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When It Comes To Your Information Security Program, Don’t Go With Your Gut

Don’t trust your Infosec program to intuition.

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“Go with your gut!” is a phrase spoken in business every day. Many executives have learned to trust their intuition and lean on it for both minor and major decisions. After all, not everything can be quantified neatly. The human factor and personal experience can never be (and should never be) completely removed from any business equation.

Here’s the problem: when it comes to information security (IS) programs, businesses are too often only going with their gut. Do that, and you’re likely accepting an uncomfortable amount of risk for your organization. Here’s why.

Assumptions are deadly
Gut feelings are based largely on assumptions. Some executives might assume, “Our organization has data that would be considered low value to a hacker. Plus, we aren’t required to adhere to any ‘official’ security compliance requirements in our industry. Given those two facts, we aren’t a major target for hackers. The possibility of a breach is slim. Further, given that budgets are tight, why put serious money into information security? It would be wasted.”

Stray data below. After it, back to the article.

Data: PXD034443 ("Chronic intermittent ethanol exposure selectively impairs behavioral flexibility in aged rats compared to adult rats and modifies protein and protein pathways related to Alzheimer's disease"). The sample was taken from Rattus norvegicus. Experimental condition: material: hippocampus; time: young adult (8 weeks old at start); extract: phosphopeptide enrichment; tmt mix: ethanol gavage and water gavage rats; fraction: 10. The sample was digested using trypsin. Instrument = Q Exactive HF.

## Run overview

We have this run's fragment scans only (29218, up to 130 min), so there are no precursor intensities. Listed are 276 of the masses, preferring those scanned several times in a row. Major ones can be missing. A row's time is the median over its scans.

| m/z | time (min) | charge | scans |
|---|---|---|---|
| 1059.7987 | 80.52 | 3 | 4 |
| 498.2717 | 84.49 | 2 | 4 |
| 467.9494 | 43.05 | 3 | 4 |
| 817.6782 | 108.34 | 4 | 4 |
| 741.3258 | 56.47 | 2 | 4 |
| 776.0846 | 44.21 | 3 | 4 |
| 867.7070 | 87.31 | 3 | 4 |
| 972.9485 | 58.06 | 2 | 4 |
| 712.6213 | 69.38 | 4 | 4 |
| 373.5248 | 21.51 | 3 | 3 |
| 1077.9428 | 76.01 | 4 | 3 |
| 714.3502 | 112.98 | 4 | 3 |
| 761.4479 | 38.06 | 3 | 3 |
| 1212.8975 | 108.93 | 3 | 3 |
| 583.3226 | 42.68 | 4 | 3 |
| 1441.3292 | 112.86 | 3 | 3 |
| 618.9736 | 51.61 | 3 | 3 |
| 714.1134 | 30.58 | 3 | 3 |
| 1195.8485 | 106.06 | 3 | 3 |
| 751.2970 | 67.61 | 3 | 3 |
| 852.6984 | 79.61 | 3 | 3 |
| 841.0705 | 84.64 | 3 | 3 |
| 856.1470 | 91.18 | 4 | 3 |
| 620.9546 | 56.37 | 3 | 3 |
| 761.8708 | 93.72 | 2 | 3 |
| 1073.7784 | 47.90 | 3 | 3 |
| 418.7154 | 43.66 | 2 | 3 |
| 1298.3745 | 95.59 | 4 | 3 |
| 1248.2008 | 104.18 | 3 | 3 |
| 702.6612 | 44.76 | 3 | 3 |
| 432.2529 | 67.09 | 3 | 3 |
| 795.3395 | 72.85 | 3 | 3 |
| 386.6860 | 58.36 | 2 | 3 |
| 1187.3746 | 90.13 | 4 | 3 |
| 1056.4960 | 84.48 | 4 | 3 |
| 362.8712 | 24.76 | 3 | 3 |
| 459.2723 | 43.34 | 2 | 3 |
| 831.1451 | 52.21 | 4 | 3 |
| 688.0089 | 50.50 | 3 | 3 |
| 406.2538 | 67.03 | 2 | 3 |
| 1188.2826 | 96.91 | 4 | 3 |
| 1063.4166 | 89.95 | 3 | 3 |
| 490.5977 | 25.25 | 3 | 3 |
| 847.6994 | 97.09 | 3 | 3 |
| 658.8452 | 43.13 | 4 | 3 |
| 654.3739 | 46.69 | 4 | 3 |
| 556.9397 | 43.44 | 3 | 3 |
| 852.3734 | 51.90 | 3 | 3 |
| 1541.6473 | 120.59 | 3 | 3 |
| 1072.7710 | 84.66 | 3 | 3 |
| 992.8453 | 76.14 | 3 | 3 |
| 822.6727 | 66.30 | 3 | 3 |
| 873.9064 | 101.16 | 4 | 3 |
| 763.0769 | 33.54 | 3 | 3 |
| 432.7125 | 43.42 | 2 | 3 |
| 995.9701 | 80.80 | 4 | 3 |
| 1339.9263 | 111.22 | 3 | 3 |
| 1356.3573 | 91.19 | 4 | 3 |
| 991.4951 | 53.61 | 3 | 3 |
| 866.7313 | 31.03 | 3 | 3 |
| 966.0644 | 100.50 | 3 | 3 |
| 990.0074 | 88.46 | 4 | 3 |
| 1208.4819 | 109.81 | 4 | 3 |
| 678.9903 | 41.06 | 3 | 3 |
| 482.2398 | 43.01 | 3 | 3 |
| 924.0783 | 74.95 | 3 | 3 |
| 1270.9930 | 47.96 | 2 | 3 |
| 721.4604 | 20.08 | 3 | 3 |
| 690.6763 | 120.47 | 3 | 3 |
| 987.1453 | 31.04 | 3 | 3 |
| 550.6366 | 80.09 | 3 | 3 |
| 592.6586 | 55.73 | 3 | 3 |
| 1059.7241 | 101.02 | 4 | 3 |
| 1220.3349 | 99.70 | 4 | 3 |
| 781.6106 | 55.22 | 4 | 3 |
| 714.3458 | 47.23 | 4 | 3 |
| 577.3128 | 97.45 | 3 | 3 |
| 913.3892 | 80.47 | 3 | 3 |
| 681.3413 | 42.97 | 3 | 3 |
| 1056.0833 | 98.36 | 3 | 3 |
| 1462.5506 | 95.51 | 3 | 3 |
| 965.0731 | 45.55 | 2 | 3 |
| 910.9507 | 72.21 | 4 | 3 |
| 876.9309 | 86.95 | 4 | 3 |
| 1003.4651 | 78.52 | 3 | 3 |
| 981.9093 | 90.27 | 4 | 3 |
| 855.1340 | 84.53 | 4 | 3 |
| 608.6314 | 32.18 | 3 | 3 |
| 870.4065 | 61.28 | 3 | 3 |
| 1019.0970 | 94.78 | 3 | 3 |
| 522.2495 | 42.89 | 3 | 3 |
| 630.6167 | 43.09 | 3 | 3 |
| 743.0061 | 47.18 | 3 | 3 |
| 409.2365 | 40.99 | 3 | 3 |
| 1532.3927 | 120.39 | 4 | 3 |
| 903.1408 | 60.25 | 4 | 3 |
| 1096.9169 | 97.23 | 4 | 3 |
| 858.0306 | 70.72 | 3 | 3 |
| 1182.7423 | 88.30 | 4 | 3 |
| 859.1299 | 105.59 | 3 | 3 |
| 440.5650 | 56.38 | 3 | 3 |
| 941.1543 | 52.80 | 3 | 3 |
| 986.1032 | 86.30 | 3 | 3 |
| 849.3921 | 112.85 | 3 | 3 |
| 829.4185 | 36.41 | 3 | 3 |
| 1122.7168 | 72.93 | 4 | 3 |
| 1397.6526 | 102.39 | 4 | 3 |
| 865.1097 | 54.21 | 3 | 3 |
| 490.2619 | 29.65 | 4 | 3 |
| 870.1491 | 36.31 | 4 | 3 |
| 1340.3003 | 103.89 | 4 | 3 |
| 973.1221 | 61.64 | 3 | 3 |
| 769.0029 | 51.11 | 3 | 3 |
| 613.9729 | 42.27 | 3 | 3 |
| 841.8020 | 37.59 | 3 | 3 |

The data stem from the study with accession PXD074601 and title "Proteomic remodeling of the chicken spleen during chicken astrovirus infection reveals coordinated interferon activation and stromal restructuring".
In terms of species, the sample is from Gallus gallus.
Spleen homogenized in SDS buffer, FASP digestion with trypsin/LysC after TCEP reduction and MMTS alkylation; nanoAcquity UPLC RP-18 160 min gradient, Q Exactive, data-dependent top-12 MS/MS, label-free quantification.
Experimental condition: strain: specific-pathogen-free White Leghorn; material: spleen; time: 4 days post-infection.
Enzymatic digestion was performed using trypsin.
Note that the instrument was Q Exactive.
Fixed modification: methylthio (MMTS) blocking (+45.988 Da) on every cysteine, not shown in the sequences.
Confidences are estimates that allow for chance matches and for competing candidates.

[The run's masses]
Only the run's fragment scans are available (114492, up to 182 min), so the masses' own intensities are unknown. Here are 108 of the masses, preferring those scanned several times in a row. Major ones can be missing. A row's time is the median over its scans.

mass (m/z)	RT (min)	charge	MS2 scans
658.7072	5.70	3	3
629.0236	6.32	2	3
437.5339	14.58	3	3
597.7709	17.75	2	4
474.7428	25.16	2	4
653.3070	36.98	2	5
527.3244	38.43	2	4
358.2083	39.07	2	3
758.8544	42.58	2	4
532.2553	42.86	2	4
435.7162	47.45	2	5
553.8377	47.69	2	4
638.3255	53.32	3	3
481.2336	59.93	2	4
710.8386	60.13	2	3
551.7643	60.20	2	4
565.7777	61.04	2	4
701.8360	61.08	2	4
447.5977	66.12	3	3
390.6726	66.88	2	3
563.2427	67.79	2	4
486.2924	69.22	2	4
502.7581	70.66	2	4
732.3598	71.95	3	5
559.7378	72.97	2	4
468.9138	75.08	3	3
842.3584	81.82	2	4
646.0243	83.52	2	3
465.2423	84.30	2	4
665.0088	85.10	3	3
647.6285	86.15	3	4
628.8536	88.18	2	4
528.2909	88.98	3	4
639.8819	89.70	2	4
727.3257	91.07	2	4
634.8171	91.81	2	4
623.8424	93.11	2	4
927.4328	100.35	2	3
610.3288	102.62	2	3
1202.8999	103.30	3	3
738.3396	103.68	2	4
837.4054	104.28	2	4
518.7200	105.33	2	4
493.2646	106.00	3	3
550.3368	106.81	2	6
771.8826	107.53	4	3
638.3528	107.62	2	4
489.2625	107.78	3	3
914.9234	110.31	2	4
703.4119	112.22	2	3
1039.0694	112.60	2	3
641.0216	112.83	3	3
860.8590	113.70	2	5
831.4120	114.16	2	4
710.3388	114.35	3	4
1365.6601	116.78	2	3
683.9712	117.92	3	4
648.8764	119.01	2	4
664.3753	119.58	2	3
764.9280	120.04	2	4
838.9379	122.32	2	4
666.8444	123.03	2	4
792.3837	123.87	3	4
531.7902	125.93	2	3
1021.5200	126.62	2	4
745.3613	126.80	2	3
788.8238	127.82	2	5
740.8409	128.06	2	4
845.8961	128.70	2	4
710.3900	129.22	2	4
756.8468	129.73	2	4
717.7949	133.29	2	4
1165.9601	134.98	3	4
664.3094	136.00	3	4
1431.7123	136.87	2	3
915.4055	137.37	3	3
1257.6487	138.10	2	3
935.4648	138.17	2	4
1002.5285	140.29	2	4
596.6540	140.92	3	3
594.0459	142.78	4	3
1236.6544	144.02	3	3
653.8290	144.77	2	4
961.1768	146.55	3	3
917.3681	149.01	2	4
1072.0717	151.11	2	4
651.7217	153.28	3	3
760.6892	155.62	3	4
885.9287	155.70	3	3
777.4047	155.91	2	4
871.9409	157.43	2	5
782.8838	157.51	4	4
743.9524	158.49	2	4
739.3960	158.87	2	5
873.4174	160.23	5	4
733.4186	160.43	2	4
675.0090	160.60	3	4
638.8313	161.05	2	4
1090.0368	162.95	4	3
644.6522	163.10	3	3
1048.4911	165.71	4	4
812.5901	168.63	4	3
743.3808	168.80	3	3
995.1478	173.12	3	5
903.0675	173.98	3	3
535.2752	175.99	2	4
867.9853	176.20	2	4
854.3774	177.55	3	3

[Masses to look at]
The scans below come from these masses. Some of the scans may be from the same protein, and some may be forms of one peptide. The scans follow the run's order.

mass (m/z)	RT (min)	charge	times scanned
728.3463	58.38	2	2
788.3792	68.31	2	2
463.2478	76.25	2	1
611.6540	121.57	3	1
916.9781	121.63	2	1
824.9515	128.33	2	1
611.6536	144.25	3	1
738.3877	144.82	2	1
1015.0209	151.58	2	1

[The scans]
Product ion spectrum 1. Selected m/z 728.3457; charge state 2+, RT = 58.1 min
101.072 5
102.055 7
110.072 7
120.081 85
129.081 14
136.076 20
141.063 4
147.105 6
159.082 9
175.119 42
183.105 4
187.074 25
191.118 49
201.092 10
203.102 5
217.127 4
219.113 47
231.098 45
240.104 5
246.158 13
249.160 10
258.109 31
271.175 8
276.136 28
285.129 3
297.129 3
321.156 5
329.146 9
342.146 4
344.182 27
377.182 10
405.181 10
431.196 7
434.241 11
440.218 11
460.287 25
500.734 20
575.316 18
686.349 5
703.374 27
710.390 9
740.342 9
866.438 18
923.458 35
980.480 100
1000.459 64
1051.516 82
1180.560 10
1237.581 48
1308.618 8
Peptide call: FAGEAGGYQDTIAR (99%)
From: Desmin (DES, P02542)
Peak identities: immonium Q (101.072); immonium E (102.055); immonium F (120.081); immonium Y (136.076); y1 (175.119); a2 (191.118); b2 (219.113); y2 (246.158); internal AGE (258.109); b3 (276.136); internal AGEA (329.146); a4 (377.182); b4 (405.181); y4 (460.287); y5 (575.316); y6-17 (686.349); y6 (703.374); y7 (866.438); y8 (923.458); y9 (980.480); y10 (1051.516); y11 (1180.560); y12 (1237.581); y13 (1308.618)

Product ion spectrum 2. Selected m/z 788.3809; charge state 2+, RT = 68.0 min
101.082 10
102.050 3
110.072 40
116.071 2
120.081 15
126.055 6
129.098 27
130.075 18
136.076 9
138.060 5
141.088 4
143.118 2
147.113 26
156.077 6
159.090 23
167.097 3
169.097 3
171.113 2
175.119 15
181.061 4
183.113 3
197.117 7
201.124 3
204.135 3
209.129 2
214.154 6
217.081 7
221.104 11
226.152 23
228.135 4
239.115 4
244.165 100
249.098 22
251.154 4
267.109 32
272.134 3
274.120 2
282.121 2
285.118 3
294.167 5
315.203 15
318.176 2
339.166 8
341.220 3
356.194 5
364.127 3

All of these points are assumptions – they are subjective assessments, not based on hard facts. How do you know your data is “low value”? How do you know what hackers are looking for? How do you know that the possibility of a breach is slim? The answer? You don’t. Your gut has just led you into a potentially dangerous situation by causing you to apply only a grudging amount of funds toward information security.

Alignment is essential